Plymouth Portfolio

Phenology: monitoring climate change out your back door

by MaryAnn McGarry

Ideas, exchanges, resources on phenology for educators

The State flower of New Hampshire (http://www.netstate.com/states/symb/wildflowers/nh_pink_lady_slipper.htm)

The State flower of New Hampshire (http://www.netstate.com/states/symb/wildflowers/nh_pink_lady_slipper.htm)

I am a professor of environmental science and policy who also happens to work with prospective science educators.  Although climate change is a complex subject I believe it is essential that young people engage in learning experiences and critical thinking about this topic.  Climate change literacy is an important qualification for educated citizens. 

I created this site to encourage educators to explore the topic of phenology with their students. 

I chose to include an image of pink lady slippers for a couple of reasons. The plant is the state flower of New Hamsphire where I currently resided. Also, at our camp in Maine, in May I enjoy noticing when the lady slippers bloom.  Pink lady slippers remind me of how easy it is to engage in phenological studies out our back door.

1.  Ice out in lakes;

2.  Leaf out on trees;

3.  Monarch fall migration:  http://www.plymouth.edu/webapp/mahara/view/blocks.php?id=12462

Phenology is the study of plant and animal life cycle events, which are triggered by environmental changes, especially temperature. Wide ranges of phenomena are included, from first openings of leaf and flower buds, to insect hatchings and return of birds.

The word is derived from the Greek phainomai (φαινομαι - to appear, come into view) and indicates that phenology has been principally concerned with the dates of first occurrence of biological events in their annual cycle.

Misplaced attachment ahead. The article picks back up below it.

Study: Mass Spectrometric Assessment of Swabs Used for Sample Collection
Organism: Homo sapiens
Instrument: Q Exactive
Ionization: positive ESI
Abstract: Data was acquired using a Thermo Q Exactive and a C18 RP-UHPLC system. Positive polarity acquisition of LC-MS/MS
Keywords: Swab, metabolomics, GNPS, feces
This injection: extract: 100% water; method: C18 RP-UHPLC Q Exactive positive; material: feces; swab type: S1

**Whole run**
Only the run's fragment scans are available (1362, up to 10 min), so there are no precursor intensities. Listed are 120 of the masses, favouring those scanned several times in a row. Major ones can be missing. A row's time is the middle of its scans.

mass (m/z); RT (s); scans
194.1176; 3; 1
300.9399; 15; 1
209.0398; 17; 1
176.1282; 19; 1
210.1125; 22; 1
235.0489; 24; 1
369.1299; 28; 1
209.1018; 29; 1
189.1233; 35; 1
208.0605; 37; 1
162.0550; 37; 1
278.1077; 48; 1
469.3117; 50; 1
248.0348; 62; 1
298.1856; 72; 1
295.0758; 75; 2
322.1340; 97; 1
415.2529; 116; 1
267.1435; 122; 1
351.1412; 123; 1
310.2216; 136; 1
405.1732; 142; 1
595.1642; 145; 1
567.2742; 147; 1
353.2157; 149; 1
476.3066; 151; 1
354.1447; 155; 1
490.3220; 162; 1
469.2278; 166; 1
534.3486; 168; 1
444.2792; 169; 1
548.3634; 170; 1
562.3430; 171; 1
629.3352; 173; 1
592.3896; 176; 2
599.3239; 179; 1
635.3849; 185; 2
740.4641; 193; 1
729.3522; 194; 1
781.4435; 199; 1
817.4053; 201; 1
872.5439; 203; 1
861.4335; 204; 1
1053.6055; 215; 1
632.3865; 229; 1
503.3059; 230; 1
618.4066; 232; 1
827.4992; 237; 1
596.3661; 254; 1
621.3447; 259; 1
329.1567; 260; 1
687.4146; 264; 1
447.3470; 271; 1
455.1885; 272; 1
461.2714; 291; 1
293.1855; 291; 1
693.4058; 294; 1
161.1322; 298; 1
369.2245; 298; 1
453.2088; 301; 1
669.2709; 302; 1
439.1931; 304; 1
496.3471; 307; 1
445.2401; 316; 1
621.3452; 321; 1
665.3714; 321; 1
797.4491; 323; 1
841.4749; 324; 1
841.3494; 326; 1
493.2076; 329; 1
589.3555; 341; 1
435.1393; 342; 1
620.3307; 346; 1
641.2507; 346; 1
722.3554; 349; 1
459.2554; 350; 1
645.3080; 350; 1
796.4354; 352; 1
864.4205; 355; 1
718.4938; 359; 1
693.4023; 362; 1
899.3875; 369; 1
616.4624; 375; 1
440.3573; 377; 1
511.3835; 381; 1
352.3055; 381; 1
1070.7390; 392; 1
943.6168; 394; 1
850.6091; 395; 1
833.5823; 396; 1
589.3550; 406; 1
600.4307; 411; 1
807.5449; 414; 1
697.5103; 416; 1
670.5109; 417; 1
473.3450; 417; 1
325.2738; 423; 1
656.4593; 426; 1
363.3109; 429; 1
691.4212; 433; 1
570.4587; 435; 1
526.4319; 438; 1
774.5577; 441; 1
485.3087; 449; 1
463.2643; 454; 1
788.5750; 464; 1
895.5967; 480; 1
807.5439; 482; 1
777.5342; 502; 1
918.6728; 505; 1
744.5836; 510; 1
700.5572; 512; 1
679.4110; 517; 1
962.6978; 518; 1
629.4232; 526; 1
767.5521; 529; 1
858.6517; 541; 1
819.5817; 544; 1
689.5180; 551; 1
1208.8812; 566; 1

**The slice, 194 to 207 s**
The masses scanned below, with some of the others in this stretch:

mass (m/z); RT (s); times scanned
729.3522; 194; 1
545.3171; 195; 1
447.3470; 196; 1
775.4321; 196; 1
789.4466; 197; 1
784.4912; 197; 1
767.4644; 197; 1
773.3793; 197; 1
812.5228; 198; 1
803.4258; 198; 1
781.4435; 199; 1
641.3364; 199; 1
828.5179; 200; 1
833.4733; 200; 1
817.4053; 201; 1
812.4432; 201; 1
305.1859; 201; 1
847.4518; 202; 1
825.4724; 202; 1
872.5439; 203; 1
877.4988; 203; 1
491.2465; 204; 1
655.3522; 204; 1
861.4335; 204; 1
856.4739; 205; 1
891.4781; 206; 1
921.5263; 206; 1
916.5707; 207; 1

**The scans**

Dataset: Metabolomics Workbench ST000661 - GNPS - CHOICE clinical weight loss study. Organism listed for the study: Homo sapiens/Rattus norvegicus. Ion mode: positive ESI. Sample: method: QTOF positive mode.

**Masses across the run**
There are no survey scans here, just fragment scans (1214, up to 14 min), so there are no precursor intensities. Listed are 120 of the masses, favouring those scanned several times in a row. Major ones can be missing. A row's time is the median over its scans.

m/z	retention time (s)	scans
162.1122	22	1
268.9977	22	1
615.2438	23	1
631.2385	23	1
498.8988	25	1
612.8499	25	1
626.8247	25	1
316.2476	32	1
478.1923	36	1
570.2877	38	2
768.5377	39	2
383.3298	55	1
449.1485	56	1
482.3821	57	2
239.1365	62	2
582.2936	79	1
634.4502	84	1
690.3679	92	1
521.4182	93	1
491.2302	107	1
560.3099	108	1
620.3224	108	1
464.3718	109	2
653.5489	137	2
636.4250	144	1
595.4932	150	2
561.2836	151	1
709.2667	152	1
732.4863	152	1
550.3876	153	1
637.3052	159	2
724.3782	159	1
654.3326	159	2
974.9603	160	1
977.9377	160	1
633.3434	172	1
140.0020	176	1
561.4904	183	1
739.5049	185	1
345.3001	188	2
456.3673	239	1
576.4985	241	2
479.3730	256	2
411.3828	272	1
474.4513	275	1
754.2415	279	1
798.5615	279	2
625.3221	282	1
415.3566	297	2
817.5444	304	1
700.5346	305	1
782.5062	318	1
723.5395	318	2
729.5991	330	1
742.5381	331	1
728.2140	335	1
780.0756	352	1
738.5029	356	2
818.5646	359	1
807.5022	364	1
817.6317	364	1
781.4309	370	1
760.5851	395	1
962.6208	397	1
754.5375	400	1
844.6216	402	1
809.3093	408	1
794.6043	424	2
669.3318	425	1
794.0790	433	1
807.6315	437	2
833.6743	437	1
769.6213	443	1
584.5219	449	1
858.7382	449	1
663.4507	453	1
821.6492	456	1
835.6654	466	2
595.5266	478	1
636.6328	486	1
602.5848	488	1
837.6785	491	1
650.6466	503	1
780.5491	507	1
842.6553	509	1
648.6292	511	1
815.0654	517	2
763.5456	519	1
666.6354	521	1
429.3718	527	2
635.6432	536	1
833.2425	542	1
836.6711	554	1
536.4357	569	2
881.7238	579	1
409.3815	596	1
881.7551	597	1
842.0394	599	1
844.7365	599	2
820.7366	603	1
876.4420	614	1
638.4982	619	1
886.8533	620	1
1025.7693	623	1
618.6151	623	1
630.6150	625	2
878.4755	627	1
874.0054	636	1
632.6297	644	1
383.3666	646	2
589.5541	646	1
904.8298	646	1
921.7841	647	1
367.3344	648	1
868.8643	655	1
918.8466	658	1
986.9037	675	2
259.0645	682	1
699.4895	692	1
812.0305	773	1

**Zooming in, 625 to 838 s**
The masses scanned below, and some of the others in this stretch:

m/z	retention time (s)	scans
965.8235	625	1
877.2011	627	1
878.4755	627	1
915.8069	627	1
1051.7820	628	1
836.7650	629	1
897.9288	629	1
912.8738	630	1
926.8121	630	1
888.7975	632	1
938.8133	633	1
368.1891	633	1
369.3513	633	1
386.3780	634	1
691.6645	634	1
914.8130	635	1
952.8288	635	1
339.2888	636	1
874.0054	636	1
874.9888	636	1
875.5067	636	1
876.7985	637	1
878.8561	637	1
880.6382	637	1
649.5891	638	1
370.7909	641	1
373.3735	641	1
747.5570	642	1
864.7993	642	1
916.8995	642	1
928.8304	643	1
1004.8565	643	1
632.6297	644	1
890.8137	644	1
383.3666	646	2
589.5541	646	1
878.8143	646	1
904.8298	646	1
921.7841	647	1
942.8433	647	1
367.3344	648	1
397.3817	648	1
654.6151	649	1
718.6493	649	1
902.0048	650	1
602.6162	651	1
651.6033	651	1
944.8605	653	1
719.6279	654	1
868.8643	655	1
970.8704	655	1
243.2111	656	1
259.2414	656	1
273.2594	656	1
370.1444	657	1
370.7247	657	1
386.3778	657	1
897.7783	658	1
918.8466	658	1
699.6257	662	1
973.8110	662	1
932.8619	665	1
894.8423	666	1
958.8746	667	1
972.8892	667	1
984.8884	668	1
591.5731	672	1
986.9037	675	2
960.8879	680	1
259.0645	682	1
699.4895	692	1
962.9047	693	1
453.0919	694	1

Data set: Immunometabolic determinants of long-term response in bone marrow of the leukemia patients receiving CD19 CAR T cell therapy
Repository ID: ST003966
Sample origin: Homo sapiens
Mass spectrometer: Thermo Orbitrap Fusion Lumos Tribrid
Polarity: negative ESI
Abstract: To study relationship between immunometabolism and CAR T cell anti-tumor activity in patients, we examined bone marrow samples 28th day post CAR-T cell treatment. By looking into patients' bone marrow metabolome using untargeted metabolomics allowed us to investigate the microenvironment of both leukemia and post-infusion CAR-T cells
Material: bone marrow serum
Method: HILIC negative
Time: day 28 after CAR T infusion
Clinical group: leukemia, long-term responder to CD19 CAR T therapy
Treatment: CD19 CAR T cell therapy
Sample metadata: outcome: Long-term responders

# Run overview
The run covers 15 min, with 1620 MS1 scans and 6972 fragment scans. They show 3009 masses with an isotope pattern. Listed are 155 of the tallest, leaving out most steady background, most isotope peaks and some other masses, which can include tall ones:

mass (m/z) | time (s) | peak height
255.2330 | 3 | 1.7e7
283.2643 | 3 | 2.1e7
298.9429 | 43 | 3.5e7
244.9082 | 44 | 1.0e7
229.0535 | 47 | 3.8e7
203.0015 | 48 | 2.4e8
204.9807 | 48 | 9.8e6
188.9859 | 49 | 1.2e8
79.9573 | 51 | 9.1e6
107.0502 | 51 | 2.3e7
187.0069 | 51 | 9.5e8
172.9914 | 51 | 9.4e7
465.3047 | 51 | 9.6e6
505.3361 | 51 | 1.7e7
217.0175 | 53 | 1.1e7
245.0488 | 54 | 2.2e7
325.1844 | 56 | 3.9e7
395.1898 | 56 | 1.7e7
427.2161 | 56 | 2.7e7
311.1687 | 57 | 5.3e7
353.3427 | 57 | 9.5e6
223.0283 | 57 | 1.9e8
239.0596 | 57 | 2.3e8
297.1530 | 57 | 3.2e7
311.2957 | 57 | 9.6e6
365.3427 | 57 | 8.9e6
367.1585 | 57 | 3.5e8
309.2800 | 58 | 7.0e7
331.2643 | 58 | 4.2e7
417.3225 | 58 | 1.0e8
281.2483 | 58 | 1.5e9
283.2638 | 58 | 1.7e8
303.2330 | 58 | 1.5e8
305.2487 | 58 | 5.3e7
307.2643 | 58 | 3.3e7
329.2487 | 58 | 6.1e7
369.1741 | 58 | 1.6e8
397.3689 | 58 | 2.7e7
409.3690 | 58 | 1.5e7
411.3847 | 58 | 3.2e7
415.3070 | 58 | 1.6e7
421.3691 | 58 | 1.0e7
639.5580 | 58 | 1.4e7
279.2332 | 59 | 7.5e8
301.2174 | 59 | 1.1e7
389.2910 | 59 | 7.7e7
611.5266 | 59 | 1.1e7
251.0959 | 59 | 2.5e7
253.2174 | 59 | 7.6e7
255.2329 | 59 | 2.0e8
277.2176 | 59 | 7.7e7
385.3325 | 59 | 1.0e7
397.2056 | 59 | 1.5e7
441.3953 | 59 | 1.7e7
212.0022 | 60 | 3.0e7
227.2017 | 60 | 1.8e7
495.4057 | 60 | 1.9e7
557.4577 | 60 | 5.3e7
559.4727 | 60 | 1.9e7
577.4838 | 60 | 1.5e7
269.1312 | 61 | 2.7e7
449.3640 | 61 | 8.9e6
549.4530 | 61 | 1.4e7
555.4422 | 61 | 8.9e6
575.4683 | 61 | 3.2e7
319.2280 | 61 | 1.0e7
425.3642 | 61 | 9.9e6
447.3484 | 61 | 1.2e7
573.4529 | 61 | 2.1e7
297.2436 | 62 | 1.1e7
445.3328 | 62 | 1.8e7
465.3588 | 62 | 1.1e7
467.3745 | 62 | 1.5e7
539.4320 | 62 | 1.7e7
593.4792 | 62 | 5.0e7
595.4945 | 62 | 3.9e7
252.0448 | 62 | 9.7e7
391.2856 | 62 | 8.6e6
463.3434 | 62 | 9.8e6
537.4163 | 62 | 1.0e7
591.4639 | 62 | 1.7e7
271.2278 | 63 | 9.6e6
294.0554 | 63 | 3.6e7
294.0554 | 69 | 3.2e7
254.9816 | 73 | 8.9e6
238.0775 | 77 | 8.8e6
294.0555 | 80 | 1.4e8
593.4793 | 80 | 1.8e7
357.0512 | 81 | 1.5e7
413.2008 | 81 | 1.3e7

Phenological events are ideal indicators of the impact of local and global changes in weather and climate on the earth's biosphere.

Assessing our changing world is a complex task that requires close cooperation from experts in biology, climatology, ecology, geography, oceanography, remote sensing and other areas.  Phenology is considered an integrative science.

Participating in some kind of phenological research or data gathering is one of the most cost effective ways to introduce students firsthand to questions about climate change.

2.A. Phenology Learning Objectives

PHENOLOGY...s.2.docx

14.6KB | Tuesday, 13 September 2011 | Details
Source of image: http://www.hikenewengland.com/Major090328.html

Source of image: http://www.hikenewengland.com/Major090328.html

1.  Introduction to the site.  Why climate change literacy?

2.  What is phenology and why focus on phenology?

3.  Blog posts related to climate change

4.  Vermont Phenology Resources.

5.  New Hampshire Phenology Resources.

6.  New England Phenology Resources

7.  National Phenology Resources.

8.  Global Phenology Resources.

9.  Useful protocols.

10.  Educational Standards aligned with phenology

11.  Discussions about phenology efforts in the classroom, schoolyard, home, or nearby park.

Learning to use the phenology protocol in the woods